Tokyo – Eating Ramen and Tonkatsu in Meguro

It’s all about the ramen noodles and pork cutlets in this post.
For more food in Meguro see the next post on restaurants and yakitori in Nakameguro.
All these places are on this map.

Another reason I chose my AirBnB was that it was right next door to this branch of a famous ramen chain…

Ramen Jiro (Elementary B+), 3 Chome-7-2 Meguro, Meguro-ku, Tōkyō-to 153-0063

As Jiro opens at midday I thought that I’d be straight in if I arrived at 12.30. No such luck as all the seats were full and a dozen or more people (all blokes; students and workers) were waiting patiently in a line outside.

This seemed to be the case whenever I walked past, whatever time of day or night it was.

It’s definitely a good sign because it means the ramen is worth waiting for. Unlike European diners, Japanese ramen-ya customers will quickly eat and go, so you won’t be hanging around for too long, which is a good job as there are only seven seats in Jiro.

I was surprised by how much spoken Japanese I had remembered after so many years without using it but I’d virtually forgotten how to read. This meant I couldn’t understand the buttons on the vending machine or work out what the six varieties on offer actually were. Most times, if you press the first button it will most likely be the most popular one. However if there’s no machine, just say ‘osusume?’ to the chef which politely means ‘recommend’).

I watched a few other customers making their choices and went with the most popular button. After putting my 500 yen coin in the slot I got a blue plastic token in return. When it was finally my turn to squeeze onto a stool at the cramped counter, I handed the token over to the chef without a word being exchanged.

The ramen was fantastic; big chunky bread flour noodles swimming in a powerful pork and soya sauce stock, topped with two hefty slabs of cha siu pork, pork fat, cabbage, bean sprouts and two big dollops of raw garlic.

The preparation and presentation was very rustic with zero finesse, but it packed a powerful punch and was heaven in a bowl as far as I was concerned.

Extra toppings are free but it was a hefty enough portion for me.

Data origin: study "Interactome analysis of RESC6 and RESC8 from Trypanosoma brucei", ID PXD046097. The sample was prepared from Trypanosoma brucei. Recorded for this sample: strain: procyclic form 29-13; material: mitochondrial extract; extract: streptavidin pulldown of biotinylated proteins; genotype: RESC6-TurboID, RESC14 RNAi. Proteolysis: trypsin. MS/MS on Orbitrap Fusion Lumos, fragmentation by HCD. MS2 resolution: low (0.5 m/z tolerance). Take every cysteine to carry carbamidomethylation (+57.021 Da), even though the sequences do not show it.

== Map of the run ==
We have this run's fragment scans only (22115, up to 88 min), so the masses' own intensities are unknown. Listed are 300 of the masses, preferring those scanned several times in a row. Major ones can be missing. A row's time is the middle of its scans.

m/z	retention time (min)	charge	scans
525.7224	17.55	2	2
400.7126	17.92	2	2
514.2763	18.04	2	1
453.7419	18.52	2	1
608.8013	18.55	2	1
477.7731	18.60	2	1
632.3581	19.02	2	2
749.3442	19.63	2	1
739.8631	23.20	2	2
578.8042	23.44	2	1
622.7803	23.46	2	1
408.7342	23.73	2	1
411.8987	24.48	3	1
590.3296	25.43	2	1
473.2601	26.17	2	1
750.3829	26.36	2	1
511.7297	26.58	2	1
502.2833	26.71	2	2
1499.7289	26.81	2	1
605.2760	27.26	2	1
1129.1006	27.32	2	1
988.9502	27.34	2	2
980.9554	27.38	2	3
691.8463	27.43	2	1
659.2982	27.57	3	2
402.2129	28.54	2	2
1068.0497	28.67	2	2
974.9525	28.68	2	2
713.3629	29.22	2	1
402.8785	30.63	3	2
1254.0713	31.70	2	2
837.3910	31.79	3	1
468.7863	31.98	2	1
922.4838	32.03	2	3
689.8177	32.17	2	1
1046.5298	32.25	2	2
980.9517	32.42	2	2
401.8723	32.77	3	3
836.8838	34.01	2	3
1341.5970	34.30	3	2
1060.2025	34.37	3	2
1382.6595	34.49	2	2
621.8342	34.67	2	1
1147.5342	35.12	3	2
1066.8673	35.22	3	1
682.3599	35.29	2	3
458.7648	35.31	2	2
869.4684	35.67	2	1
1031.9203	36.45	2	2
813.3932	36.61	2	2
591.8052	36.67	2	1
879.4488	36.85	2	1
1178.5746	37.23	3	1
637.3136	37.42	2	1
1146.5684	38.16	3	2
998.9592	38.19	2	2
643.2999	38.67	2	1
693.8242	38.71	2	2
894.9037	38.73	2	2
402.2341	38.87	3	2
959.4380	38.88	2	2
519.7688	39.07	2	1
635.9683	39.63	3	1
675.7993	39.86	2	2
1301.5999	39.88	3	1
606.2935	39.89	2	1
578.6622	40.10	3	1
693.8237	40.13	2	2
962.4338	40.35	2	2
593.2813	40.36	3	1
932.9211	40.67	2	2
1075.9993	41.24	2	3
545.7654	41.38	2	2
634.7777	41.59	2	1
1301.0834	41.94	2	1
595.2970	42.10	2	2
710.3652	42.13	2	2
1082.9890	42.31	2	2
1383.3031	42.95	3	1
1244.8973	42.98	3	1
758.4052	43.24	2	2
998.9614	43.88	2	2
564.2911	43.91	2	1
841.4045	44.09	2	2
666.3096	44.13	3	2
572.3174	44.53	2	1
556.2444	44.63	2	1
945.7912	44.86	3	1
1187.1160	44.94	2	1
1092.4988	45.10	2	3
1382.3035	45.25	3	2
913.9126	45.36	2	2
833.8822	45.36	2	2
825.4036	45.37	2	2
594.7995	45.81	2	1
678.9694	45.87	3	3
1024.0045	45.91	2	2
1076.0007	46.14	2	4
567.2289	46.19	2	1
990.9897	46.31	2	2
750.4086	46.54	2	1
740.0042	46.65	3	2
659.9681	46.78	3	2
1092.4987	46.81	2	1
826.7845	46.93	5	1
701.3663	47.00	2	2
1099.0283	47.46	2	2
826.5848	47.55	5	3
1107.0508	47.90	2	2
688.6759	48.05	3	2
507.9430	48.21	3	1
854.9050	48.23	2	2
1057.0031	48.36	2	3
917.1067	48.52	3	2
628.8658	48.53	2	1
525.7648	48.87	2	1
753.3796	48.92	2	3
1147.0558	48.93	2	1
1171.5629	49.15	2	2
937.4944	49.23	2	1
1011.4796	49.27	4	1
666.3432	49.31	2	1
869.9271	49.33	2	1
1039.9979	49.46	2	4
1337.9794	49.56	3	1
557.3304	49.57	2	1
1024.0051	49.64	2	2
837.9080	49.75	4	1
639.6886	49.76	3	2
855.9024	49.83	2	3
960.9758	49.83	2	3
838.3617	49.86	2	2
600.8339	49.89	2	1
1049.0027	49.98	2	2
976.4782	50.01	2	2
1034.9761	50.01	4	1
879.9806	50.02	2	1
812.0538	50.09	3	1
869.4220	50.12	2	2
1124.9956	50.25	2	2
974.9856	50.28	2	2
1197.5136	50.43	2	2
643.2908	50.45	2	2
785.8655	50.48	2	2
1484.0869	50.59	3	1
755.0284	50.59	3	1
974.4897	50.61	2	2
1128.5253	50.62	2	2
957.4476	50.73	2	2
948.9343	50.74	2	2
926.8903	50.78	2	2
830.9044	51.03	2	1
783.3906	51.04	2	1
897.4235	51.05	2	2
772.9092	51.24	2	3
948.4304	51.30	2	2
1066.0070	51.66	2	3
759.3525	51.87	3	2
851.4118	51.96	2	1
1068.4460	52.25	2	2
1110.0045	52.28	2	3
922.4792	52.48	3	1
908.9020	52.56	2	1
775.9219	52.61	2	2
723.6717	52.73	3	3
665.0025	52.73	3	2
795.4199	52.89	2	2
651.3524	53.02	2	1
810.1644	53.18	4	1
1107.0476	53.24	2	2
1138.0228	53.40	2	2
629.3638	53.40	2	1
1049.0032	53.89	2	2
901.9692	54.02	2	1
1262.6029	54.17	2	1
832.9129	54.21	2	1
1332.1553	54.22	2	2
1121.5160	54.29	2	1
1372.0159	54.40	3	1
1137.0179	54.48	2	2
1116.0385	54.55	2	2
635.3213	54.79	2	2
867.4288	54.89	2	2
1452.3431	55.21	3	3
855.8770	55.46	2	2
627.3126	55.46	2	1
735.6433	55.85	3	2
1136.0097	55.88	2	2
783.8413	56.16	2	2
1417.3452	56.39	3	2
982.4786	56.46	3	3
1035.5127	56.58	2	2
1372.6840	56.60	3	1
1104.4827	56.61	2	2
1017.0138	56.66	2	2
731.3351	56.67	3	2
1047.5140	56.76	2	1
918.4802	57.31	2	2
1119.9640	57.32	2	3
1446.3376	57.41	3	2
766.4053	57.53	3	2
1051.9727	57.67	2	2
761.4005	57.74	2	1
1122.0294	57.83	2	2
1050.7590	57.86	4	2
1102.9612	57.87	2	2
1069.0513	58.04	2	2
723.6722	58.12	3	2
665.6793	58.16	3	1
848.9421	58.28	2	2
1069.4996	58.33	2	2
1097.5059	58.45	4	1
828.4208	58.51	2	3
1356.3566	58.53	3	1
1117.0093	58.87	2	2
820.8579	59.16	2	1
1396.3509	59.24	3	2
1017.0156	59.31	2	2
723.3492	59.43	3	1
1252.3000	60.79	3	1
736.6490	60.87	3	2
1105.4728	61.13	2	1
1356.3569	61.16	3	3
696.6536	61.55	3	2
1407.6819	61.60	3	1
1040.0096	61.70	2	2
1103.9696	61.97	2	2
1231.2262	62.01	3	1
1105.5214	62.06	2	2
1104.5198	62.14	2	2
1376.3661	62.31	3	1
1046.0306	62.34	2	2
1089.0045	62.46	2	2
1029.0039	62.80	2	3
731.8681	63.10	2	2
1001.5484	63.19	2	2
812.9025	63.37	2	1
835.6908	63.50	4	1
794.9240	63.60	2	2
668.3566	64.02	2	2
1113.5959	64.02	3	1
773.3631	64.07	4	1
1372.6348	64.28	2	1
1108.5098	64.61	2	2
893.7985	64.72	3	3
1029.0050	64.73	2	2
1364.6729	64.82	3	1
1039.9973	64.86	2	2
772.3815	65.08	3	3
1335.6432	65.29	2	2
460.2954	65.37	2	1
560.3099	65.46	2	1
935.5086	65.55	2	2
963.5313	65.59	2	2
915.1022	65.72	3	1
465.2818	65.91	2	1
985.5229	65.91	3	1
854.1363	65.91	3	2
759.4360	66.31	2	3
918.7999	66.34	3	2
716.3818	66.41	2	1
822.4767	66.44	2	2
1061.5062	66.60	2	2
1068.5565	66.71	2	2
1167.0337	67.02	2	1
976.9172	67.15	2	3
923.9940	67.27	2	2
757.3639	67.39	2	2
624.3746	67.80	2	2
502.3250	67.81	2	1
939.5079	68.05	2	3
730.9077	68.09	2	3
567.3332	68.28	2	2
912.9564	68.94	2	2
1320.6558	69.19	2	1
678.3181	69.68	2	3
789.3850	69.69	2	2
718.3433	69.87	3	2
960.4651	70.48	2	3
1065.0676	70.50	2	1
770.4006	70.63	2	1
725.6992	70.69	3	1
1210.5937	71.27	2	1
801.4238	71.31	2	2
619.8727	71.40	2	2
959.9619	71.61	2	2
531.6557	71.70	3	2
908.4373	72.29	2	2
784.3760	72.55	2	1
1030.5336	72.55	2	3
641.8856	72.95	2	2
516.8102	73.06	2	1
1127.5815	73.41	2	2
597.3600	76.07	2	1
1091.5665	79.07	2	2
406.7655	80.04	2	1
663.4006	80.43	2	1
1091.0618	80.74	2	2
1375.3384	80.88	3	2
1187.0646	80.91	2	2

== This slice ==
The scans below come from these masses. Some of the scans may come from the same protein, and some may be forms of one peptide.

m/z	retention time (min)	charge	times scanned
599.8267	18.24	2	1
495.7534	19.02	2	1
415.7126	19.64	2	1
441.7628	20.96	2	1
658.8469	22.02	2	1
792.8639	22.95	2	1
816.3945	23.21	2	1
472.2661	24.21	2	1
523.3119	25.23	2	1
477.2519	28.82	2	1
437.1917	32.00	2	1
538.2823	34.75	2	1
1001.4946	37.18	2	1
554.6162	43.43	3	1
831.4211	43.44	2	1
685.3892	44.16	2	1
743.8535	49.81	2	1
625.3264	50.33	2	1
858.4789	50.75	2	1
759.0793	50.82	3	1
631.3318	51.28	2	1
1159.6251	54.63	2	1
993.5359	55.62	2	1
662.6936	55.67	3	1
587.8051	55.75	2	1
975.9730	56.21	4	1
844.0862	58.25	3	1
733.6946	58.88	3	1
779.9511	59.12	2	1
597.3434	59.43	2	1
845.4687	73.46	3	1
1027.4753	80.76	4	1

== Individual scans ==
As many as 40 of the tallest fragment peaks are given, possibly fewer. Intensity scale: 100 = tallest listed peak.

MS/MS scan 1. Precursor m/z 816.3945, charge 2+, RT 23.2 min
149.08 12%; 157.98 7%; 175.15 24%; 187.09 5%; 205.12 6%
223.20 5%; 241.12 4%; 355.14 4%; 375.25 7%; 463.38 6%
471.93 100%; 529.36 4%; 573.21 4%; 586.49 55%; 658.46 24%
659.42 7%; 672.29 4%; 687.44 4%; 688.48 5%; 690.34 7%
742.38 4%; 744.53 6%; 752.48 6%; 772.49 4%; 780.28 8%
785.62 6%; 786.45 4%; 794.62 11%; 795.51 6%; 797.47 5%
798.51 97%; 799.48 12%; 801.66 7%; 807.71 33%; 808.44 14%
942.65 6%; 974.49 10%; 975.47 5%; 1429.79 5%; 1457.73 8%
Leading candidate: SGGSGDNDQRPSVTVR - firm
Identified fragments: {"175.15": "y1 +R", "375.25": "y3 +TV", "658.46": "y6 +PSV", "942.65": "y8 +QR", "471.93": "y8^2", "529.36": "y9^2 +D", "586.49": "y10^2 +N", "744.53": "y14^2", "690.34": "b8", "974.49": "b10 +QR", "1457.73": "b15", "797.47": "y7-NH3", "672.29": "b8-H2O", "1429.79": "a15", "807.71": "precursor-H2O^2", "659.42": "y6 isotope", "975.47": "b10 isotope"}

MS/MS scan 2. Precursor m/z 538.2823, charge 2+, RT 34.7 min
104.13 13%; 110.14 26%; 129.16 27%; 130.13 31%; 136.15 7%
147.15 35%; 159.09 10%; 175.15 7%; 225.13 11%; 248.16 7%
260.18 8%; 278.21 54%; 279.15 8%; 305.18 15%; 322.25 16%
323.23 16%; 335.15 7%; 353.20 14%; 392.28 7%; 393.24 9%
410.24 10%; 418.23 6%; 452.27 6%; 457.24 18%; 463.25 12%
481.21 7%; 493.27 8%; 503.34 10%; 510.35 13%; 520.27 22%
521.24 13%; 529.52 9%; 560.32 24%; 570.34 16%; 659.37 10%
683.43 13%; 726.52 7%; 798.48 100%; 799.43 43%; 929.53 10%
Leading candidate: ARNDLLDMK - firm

Mouko Tanmen Nakamoto Meguro (Elementary B+), 〒141-0021 Tōkyō-to, Shinagawa-ku, Kamiōsaki, 2 Chome−13−45 トラストリンク第3ビル1F

Another famous ramen shop, in a side street near the Meguro JR station. The fiery red shopfront serves as a warning as Mouko Tanmen Nakamoto is famous for its hot spicy ramen.

Nakamoto is the name of the original owner who retired and sold the business to a regular who had been a faithful customer for twenty years. With the shop came the secret recipe for Nakamoto’s spicy ramen.

The vending machine has heaps of options but fortunately they have English menus here as well.

I had the Gomoku Mouko Tanmen ramen; a miso (bean paste) tanmen (chicken) broth served with cabbage, carrot, scallions, beansprouts, Chinese mushrooms, tofu, boiled eggs, negi (Japanese leek) and plenty of Chinese chilli. It was by no means the hottest (the Hokkyoku ramen is the shop’s most fiery bowl) but it was still pretty feisty.

I went for the ‘kaedama’ option; an extra portion of noodles to add to the remaining broth when you’ve finished the first lot. I love spicy ramen (if it’s avaialbe, my usual order is ramen with extra kimchi; fermented Korean chilli cabbage) so this went down very well with me (B+).

Tonki (Intermediate A), 1 Chome-1-2 Shimomeguro, Meguro, open 4pm-10.45pm, closed Tuesday and third Monday of the month

This shop is one of the best places in Tokyo to eat Tonkatsu, a breaded cutlet similar to Wiener Schnitzel or Cotoleta Milanese except that it uses pork rather than veal which is a rare meat In Japan (and not to be confused with Tonkotsu, a type of ramen broth).

Customers eat at the long bar which surrounds the pristine open plan kitchen. Chefs in white wellies expertly perform their stage of the production process in full view of the diners.

I had the tonkatsu served as part of Teishoku, that is as a set meal with the holy trinity of sides; boiled rice, miso soup and pickles (cucumber and giant radish). Teishoku began at Zen Buddhist temples and slowly spread to the restaurant industry.

There are two options on the menu; ‘rosu’ (fatty belly meat) or ‘hire’ (lean loin). Trying to be health conscious I went for the loin which I regretted as it didn’t have quite as much flavour as I was hoping for. It was still very good though (B+).

The best accompaniment for me is a cold bottle of Sapporo beer.

More food in Nakameguro next!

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